Friday, October 31, 2014

Game vs un-game. Fight!

I am having a difficult time pinning down how I feel about The Evil Within. It has no characters of interest, no story and no feeling of world or place for the player to latch on to. It jumps from scene to scene like a YouTube supercut of the grossest moments in gaming. At five hours in I have no idea what is going on as the game has been nothing more than series of chases scenes featuring unkillable bosses and fighting sections with too little ammo. I shouldn't like this game.

Yet I played for around two and half hours straight last night. I was stationary on the couch long enough for my feet to fall asleep. I was not frightened or disturbed but I wanted to know what was going to happen next. How is the game going to top the long legged spider woman thing emerging from a pool of blood and chasing you down the hall? Who knows, but it is certainly going to try.

The Evil Within is interesting in spite of its lake of world building. There are little snippets here and there of what the story might be but nothing cohesive, at least nothing that I have seen yet. Areas are completely disconnected, to the point that the main character isn't even seen walking between them. He passes out in one and wakes up in the next and somehow isn't freaking out about the whole thing.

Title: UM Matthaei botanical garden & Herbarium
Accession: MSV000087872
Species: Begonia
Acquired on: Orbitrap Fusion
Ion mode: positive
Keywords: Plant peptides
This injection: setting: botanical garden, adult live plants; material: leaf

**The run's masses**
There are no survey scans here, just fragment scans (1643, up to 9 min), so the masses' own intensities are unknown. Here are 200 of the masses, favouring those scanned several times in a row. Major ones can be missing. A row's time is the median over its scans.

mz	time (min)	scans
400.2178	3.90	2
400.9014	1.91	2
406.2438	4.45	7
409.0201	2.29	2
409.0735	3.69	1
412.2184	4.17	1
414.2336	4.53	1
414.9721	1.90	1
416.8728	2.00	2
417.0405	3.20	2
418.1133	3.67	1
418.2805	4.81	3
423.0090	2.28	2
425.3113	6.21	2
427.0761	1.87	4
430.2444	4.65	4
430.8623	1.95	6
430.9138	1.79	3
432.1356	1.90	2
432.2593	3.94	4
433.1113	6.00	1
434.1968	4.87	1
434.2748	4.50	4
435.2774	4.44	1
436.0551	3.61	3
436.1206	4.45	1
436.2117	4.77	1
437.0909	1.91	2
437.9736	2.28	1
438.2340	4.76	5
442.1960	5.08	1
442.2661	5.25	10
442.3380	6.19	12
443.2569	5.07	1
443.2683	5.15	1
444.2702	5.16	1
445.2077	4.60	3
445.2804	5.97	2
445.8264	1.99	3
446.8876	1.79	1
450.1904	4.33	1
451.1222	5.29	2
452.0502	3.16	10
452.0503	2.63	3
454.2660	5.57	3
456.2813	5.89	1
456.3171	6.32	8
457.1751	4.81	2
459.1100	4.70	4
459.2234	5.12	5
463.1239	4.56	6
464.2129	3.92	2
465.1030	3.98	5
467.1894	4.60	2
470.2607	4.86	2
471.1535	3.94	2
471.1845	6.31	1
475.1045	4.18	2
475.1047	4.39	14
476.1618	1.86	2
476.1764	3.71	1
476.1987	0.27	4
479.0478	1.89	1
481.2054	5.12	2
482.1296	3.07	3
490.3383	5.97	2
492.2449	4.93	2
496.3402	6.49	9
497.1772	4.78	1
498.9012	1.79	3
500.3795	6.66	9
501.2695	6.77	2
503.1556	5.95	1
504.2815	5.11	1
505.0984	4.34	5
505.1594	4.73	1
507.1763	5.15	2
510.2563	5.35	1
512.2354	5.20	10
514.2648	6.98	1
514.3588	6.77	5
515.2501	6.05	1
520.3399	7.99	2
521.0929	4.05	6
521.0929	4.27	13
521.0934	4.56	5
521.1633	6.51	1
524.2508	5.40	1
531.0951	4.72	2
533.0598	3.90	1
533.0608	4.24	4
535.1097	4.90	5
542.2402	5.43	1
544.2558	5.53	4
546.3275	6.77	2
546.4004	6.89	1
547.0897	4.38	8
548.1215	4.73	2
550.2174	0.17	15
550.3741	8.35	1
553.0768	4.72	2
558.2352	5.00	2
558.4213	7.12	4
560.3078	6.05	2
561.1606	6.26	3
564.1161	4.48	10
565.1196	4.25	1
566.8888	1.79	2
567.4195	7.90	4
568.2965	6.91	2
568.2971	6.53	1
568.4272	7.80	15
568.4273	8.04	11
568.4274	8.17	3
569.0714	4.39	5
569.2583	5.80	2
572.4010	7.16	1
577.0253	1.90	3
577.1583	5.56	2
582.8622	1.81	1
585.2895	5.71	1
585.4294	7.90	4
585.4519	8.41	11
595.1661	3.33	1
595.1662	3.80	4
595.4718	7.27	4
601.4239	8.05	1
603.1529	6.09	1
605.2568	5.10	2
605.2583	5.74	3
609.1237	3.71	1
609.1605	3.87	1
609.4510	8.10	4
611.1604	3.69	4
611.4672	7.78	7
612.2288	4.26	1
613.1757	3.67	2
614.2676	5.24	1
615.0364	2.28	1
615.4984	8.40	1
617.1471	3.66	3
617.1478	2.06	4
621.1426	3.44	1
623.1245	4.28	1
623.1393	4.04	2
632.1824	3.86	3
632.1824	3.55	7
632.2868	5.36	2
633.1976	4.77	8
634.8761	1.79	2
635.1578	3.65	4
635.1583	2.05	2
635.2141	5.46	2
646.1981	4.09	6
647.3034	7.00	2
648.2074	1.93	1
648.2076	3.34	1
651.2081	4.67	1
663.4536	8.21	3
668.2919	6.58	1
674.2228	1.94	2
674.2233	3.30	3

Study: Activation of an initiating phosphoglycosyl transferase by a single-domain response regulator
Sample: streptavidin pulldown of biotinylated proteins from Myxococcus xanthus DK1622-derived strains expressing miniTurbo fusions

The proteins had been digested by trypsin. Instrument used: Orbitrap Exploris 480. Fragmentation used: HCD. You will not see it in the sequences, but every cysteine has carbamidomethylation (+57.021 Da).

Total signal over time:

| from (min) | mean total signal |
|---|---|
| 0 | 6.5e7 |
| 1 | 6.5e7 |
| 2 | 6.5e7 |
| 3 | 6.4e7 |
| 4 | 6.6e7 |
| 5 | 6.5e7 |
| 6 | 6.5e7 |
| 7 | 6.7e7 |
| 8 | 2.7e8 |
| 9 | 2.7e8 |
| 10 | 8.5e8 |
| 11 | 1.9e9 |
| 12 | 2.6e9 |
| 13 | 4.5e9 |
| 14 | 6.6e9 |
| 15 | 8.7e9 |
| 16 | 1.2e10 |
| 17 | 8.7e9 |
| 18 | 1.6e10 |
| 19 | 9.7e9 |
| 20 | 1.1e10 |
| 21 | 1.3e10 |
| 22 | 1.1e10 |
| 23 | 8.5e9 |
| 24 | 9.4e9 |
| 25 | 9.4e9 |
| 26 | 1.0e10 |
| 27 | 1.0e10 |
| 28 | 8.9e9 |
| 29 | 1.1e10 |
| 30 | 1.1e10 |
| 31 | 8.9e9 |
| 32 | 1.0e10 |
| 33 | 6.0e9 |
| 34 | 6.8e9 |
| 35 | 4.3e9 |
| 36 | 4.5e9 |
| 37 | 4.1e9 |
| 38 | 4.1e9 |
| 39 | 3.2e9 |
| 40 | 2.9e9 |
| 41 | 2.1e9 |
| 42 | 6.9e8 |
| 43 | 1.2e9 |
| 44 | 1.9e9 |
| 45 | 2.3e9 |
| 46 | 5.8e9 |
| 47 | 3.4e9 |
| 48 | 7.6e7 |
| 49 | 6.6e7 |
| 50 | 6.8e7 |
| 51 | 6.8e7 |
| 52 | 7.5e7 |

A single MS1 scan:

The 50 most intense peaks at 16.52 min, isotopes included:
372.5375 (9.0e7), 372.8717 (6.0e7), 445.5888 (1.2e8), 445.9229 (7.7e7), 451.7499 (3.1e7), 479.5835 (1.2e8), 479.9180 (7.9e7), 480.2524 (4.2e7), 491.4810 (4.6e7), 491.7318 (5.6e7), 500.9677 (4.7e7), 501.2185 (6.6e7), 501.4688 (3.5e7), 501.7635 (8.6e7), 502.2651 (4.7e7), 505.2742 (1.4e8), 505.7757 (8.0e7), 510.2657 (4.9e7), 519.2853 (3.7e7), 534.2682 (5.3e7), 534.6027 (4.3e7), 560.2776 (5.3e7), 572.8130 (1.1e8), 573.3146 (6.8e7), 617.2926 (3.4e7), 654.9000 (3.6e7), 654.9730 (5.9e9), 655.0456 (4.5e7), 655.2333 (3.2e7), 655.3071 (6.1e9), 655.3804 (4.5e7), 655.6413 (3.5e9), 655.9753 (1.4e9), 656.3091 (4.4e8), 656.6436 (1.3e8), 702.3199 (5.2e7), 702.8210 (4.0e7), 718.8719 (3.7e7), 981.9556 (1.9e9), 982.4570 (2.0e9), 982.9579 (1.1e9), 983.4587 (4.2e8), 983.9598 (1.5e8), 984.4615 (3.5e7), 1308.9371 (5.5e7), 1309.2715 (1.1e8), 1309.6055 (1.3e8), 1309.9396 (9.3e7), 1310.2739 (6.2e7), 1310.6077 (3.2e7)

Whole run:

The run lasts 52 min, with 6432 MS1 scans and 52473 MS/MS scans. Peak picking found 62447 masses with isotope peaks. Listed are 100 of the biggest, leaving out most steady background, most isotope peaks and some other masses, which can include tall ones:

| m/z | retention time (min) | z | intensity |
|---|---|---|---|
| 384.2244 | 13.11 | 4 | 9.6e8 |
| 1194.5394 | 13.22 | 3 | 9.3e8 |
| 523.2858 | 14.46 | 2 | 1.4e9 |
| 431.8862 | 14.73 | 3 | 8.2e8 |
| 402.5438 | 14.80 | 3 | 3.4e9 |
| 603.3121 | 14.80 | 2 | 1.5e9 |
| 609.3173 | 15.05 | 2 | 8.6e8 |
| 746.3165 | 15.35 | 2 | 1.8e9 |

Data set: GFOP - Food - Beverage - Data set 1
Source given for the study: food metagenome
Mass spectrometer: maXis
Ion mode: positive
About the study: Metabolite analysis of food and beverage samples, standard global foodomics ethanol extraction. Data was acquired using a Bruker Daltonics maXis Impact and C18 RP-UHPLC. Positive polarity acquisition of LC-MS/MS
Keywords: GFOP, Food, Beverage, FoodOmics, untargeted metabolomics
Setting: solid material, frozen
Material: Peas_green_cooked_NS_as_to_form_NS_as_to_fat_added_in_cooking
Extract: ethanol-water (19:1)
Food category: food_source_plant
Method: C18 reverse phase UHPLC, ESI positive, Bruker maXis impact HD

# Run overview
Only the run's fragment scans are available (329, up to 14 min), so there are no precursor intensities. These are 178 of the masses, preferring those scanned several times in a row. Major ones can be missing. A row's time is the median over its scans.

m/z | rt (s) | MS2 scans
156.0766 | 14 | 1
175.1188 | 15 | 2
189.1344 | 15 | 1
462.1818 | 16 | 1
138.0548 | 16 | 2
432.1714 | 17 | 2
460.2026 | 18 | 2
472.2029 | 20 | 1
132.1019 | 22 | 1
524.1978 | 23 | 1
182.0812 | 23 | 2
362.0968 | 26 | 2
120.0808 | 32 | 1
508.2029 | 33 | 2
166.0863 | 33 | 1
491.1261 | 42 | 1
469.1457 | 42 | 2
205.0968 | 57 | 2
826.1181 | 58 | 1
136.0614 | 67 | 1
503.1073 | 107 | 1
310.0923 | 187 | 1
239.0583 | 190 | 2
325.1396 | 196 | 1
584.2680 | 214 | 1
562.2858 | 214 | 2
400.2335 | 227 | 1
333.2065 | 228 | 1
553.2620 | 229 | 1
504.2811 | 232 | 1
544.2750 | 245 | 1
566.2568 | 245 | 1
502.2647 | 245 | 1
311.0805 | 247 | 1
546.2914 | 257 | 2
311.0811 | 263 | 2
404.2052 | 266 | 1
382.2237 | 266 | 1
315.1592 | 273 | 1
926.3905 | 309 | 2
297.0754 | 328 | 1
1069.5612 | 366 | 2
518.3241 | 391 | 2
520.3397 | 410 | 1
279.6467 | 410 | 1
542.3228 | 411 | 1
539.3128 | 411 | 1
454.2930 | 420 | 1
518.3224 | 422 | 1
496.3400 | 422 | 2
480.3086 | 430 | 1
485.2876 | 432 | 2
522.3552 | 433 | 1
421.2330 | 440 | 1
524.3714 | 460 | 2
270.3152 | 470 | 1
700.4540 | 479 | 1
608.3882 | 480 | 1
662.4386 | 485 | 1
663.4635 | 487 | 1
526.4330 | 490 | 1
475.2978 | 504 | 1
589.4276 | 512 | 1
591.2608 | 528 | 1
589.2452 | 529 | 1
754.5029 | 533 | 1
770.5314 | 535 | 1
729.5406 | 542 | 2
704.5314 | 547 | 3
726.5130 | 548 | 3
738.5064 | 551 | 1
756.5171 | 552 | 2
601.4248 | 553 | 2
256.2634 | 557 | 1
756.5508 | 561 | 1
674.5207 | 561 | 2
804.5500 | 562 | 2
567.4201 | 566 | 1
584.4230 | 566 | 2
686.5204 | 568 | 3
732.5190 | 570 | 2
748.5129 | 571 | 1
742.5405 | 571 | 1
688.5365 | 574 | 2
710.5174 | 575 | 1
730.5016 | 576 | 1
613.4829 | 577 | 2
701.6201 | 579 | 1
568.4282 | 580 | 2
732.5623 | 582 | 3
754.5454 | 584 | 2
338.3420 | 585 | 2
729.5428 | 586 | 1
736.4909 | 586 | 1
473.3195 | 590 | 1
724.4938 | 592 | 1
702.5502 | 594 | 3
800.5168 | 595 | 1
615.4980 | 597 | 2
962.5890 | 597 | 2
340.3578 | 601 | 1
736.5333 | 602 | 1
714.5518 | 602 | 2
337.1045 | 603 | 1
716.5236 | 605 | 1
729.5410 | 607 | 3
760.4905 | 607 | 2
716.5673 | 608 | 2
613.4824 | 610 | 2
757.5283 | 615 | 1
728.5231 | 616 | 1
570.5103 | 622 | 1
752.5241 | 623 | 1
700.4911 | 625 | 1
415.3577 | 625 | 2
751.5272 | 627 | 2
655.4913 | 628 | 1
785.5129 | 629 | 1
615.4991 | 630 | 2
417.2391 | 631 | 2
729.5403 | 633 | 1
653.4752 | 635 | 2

Here is a fair comparison: in spite of my (perhaps unwarranted) dislike for the end of Alien: Isolation, I did enjoy it as a whole. It is almost the opposite of The Evil Within in that is spends a great deal of time building tension and characters. It is less 'game-y' and more 'interactive experience-y'. The Evil Within is all 'game-y,' pun possibly intended, which is not necessarily a bad thing. It will increase the gross out factor until it ends but will not invade my peripheral vision as I turn off the lights in the basement and ascend the stairs.

P.T. did that. It still does that. When I turn off The Evil Within the game is done and I am checking the achievement list for my progress.